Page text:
As your deposition or trial date approaches, you realize that you have only spoken with your key witness on the phone a handful of times. You are not entirely certain what she will say or how she will hold up under questioning, but you have been told that she is a seasoned veteran in the courtroom.
Lacking time or budget to schedule a full in-person witness prep session, you decide that it will suffice to put together a Q&A document and instruct your witness to review it. Then you will discuss it briefly with her before her appearance.
On the day your witness testifies, you are surprised when she appears unsure how to answer questions that go beyond the scope of your Q&A. And her insecure, distrustful demeanor toward opposing counsel makes her appear dishonest, despite giving accurate and truthful answers. You try your best to rehabilitate the witness, but at the end of the day, you know the damage has been done.
When a witness drops the ball like that, it can have a crippling effect on the entire case. But often, attorneys share in the blame by failing to prepare their witnesses to testify in the first place. Here are five ways you can fail at witness prep, too:
1. Ignore ethical boundaries when suggesting better ways to answer.
As with anything else, witness prep has to be done ethically. The first rule of witness prep is to instruct the witness always to tell the truth. On the flip side, everyone knows that coaching a witness to give untruthful answers is unethical and illegal.
But the recent trial of Chicago defense attorneys Beau Brindley and Michael Thompson showed the importance of exercising caution whenever talking with a witness about specific questions and answers. Coaching a witness to give certain answers can be hazardous to your career if those answers turn out to be false. Prosecutors alleged that Brindley and Thompson tampered with witnesses by giving them Q&A papers that provided suggested answers to questions they might face, and that the witnesses gave false testimony based on those answers. Brindley and Thompson recently were acquitted in that case, but don’t miss the important takeaway: overzealous witness prep can lead to trouble that you can avoid by staying farther on this side of the ethical line.
2. Assume the witness knows the best way to answer questions.
Suborning perjury is off the table, but that does not mean the alternative is to abdicate your responsibility to help the witness testify in a helpful way. For example, you can tell him not to use jargon, let him know when he is not clear, or suggest that he may want to use more forceful language. You should warn your witness if his testimony sounds misleading. Show him how to answer questions in a way that is responsive, but does not unnecessarily volunteer additional information.
Remember, none of this comes naturally for most people. A witness often could respond truthfully to a question in multiple ways, some of which may be helpful and some of which may be harmful. Part of your job in prepping the witness is to help him see the difference.
3. Don’t bother getting the whole story from the witness beforehand.
If you do not adequately prepare your witness, you leave yourself vulnerable to damaging surprises. Simply put, you need to know what she will say before her testimony is on the record. That means spending time with the witness. You need to get a clear picture of her recollection of key events. What does she remember from that big meeting?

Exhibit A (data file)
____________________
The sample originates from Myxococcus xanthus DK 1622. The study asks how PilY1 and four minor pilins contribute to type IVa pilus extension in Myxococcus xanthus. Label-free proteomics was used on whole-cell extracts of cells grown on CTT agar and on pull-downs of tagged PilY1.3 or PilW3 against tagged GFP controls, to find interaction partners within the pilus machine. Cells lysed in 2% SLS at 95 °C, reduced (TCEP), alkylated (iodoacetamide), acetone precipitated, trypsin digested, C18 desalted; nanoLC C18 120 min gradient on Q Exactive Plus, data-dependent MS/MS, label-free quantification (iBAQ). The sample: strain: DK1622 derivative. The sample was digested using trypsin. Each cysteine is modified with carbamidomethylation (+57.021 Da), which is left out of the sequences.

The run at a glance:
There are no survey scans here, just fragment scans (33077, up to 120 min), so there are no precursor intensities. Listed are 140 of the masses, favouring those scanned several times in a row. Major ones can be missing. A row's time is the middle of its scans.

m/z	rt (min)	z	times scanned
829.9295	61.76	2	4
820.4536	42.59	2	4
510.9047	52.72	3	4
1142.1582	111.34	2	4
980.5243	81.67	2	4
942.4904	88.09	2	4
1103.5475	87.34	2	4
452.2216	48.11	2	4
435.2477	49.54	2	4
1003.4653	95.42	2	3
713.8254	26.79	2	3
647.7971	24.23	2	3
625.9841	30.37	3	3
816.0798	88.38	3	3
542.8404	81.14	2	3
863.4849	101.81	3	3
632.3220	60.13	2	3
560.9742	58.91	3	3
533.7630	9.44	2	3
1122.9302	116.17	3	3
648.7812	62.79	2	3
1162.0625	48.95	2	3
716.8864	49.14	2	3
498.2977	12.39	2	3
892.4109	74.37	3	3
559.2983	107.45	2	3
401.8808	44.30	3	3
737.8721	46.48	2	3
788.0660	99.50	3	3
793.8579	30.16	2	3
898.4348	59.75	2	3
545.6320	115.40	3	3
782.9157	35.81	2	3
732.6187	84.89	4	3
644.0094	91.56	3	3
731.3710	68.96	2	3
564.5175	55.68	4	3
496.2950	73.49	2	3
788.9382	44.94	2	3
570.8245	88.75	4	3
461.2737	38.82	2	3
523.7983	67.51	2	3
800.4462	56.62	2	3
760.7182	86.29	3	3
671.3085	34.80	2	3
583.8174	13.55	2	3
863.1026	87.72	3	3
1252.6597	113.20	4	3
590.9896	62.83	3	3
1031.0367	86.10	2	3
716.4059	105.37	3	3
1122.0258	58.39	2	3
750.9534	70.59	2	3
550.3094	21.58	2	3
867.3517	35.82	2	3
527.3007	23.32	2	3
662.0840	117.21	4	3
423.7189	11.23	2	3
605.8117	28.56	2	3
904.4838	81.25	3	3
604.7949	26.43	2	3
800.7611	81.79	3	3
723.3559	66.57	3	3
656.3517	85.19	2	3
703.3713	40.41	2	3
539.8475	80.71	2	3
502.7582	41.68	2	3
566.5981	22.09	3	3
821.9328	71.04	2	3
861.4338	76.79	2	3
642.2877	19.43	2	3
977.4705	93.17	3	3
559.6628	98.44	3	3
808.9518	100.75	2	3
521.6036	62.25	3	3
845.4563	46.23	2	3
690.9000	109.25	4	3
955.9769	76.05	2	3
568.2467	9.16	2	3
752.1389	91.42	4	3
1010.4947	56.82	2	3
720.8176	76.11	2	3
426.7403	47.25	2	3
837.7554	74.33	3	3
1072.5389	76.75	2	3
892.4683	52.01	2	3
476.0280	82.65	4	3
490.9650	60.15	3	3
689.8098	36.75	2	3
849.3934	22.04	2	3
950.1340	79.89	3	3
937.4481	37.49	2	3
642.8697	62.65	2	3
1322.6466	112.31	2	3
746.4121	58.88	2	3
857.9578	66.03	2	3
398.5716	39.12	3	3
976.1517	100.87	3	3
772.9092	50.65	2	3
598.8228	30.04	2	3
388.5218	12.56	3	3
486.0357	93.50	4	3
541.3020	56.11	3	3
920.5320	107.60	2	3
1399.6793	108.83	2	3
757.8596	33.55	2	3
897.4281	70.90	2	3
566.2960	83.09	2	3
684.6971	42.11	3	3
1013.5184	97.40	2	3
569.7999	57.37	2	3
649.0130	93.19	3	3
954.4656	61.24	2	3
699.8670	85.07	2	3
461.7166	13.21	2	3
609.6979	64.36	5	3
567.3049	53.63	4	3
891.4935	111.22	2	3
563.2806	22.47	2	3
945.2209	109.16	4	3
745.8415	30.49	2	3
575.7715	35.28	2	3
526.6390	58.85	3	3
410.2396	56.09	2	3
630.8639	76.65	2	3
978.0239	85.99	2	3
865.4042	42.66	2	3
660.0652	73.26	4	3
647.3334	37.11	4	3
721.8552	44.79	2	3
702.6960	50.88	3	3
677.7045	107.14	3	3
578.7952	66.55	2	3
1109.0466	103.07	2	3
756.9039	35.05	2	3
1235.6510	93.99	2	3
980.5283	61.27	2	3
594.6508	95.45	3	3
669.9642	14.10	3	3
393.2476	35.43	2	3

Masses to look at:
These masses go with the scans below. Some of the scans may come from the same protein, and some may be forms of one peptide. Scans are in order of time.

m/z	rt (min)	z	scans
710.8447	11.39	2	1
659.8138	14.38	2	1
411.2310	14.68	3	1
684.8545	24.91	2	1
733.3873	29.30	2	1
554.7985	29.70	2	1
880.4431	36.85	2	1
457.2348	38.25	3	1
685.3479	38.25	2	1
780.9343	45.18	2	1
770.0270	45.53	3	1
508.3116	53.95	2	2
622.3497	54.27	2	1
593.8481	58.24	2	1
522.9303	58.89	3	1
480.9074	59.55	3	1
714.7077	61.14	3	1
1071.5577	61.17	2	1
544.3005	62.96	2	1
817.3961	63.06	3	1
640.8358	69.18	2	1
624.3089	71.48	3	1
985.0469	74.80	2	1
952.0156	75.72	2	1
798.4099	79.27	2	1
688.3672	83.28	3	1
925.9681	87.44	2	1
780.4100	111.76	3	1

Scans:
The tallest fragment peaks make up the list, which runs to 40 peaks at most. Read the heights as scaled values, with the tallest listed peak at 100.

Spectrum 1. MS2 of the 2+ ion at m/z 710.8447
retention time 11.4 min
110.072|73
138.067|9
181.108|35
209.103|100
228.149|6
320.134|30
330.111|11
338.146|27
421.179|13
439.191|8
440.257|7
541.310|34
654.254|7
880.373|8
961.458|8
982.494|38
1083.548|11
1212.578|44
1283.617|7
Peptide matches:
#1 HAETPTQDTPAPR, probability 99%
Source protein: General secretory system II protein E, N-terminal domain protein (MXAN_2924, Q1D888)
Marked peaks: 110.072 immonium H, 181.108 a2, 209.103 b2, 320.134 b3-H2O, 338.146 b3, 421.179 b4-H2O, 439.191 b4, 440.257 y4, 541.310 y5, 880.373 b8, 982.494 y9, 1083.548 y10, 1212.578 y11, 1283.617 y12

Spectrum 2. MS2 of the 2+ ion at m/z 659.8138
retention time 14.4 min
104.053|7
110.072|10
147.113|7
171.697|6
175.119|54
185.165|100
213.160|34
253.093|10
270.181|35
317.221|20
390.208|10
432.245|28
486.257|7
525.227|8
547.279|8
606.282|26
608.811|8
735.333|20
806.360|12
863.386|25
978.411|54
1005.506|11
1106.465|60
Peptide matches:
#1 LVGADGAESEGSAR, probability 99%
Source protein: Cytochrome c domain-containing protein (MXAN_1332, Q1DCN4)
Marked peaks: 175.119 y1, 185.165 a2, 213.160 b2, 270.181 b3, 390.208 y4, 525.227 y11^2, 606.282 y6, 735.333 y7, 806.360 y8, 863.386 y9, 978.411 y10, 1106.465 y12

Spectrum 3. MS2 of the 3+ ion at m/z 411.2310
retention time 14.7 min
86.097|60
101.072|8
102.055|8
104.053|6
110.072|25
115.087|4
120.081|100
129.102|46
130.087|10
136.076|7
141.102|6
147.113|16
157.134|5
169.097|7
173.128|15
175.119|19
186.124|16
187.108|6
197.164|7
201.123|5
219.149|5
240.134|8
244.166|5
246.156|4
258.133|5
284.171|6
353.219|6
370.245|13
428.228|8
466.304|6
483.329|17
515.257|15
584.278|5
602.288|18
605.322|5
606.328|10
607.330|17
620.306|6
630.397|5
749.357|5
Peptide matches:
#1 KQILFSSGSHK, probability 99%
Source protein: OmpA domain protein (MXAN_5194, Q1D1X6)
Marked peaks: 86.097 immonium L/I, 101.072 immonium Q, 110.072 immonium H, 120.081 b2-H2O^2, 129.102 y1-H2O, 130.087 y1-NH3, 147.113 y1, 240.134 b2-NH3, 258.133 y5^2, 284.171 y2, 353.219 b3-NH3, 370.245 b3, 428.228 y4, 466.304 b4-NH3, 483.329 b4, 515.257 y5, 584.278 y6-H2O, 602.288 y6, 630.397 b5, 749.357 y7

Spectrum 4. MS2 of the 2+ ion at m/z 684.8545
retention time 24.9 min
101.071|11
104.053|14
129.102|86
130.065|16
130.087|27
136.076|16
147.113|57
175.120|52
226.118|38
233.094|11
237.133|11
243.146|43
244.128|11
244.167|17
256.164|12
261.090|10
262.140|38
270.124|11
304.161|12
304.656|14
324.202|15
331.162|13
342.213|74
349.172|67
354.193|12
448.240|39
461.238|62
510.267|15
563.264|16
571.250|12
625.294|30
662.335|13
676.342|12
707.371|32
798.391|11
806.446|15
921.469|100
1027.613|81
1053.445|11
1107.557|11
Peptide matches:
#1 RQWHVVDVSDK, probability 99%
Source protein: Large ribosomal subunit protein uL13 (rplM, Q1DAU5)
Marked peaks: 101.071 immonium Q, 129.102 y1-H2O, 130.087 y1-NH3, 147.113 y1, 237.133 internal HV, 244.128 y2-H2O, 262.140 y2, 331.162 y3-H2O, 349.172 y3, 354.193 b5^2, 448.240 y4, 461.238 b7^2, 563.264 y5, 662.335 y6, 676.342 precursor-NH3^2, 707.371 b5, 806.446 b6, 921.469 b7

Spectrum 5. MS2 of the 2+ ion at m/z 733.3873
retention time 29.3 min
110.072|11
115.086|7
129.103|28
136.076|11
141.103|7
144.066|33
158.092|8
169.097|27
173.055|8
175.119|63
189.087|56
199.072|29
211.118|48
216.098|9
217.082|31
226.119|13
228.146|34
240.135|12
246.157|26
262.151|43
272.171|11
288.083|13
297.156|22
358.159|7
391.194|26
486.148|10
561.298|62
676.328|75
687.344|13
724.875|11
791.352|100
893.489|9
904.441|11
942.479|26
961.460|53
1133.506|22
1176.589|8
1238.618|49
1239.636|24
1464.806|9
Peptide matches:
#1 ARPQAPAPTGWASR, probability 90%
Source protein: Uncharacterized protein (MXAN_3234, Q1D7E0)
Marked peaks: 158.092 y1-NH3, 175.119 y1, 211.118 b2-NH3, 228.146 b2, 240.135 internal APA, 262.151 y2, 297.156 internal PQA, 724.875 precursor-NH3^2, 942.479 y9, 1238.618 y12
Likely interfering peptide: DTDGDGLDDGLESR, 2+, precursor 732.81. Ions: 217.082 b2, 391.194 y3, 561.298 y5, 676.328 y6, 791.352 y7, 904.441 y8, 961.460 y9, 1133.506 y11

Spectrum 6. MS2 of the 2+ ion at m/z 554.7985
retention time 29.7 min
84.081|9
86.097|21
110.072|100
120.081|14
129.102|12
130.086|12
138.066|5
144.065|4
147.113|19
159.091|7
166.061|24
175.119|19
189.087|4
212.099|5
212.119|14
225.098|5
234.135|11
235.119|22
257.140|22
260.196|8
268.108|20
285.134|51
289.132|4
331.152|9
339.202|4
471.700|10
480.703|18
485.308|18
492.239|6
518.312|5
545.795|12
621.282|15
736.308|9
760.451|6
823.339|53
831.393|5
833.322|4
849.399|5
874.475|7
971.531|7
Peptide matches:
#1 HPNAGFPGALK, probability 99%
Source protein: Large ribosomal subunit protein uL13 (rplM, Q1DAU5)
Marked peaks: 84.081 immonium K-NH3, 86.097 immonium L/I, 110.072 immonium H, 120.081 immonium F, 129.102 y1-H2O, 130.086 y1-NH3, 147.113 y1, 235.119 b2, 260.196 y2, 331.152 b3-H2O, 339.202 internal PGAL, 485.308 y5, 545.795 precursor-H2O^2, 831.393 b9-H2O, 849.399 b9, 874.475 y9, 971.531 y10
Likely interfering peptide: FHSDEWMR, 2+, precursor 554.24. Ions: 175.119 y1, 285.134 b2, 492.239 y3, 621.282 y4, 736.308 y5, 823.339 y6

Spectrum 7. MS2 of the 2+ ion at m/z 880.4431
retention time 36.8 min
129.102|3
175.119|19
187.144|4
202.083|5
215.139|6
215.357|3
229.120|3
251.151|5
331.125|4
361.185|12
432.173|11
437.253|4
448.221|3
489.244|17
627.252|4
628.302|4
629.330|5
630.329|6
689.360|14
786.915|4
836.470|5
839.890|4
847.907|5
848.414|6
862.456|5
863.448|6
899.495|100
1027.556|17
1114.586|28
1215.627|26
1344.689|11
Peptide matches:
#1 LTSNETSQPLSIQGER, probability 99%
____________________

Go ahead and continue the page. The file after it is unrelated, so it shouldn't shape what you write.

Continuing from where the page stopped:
In most cases, it also means preparing relevant documents in advance and having her review them. Did she work on that memo? What was she thinking when she wrote that email?
4. Fail to anticipate weaknesses.
To be the best advocate for your client, you need to know not only what your witness will say, but how your witness will say it. An uncomfortable witness can be a weak witness. Prepare your witness until he feels comfortable being questioned and can quickly recall information when probed. Subject him to tough questioning to elicit any damaging testimony or draw out potential problems with his demeanor. If need be, have a colleague play “bad cop” to try to get under his skin. Better to have him get red-faced during a prep session than when on camera during the event itself.
Talk your witness through the process and how to handle difficult questions, especially when preparing for a deposition. The broad scope of a deposition means your witness needs to be prepared to handle the stress of the situation more generally. Diligent preparation will make your witness more comfortable, which means you will get better responses to unanticipated questions.
5. Fail to count the cost.
Inadequate preparation might save money in the short run, but ultimately it can cost your client the case. You might think the witness can just wing it for her deposition, but that may be the only time she gets to testify. Most cases don’t go to trial. Your witness’s deposition may be your best or only chance to get in testimony that positions the case for settlement or summary judgment. Don’t waste it.
Find other ways to save costs without sacrificing time with your witness. Instead of traveling to the witness for multiple in-person meetings, consider conducting one or more of those meetings remotely using video conferencing technology. Use eDepoze’s witness prep software to help streamline document prep and share key documents with your witness. Have her review documents online, then use the software to conduct an in-person or remote prep session using electronic documents. Perform these critical witness prep steps, all without the need to spend money on printing and copying paper exhibits, then preparing and shipping binders to her beforehand.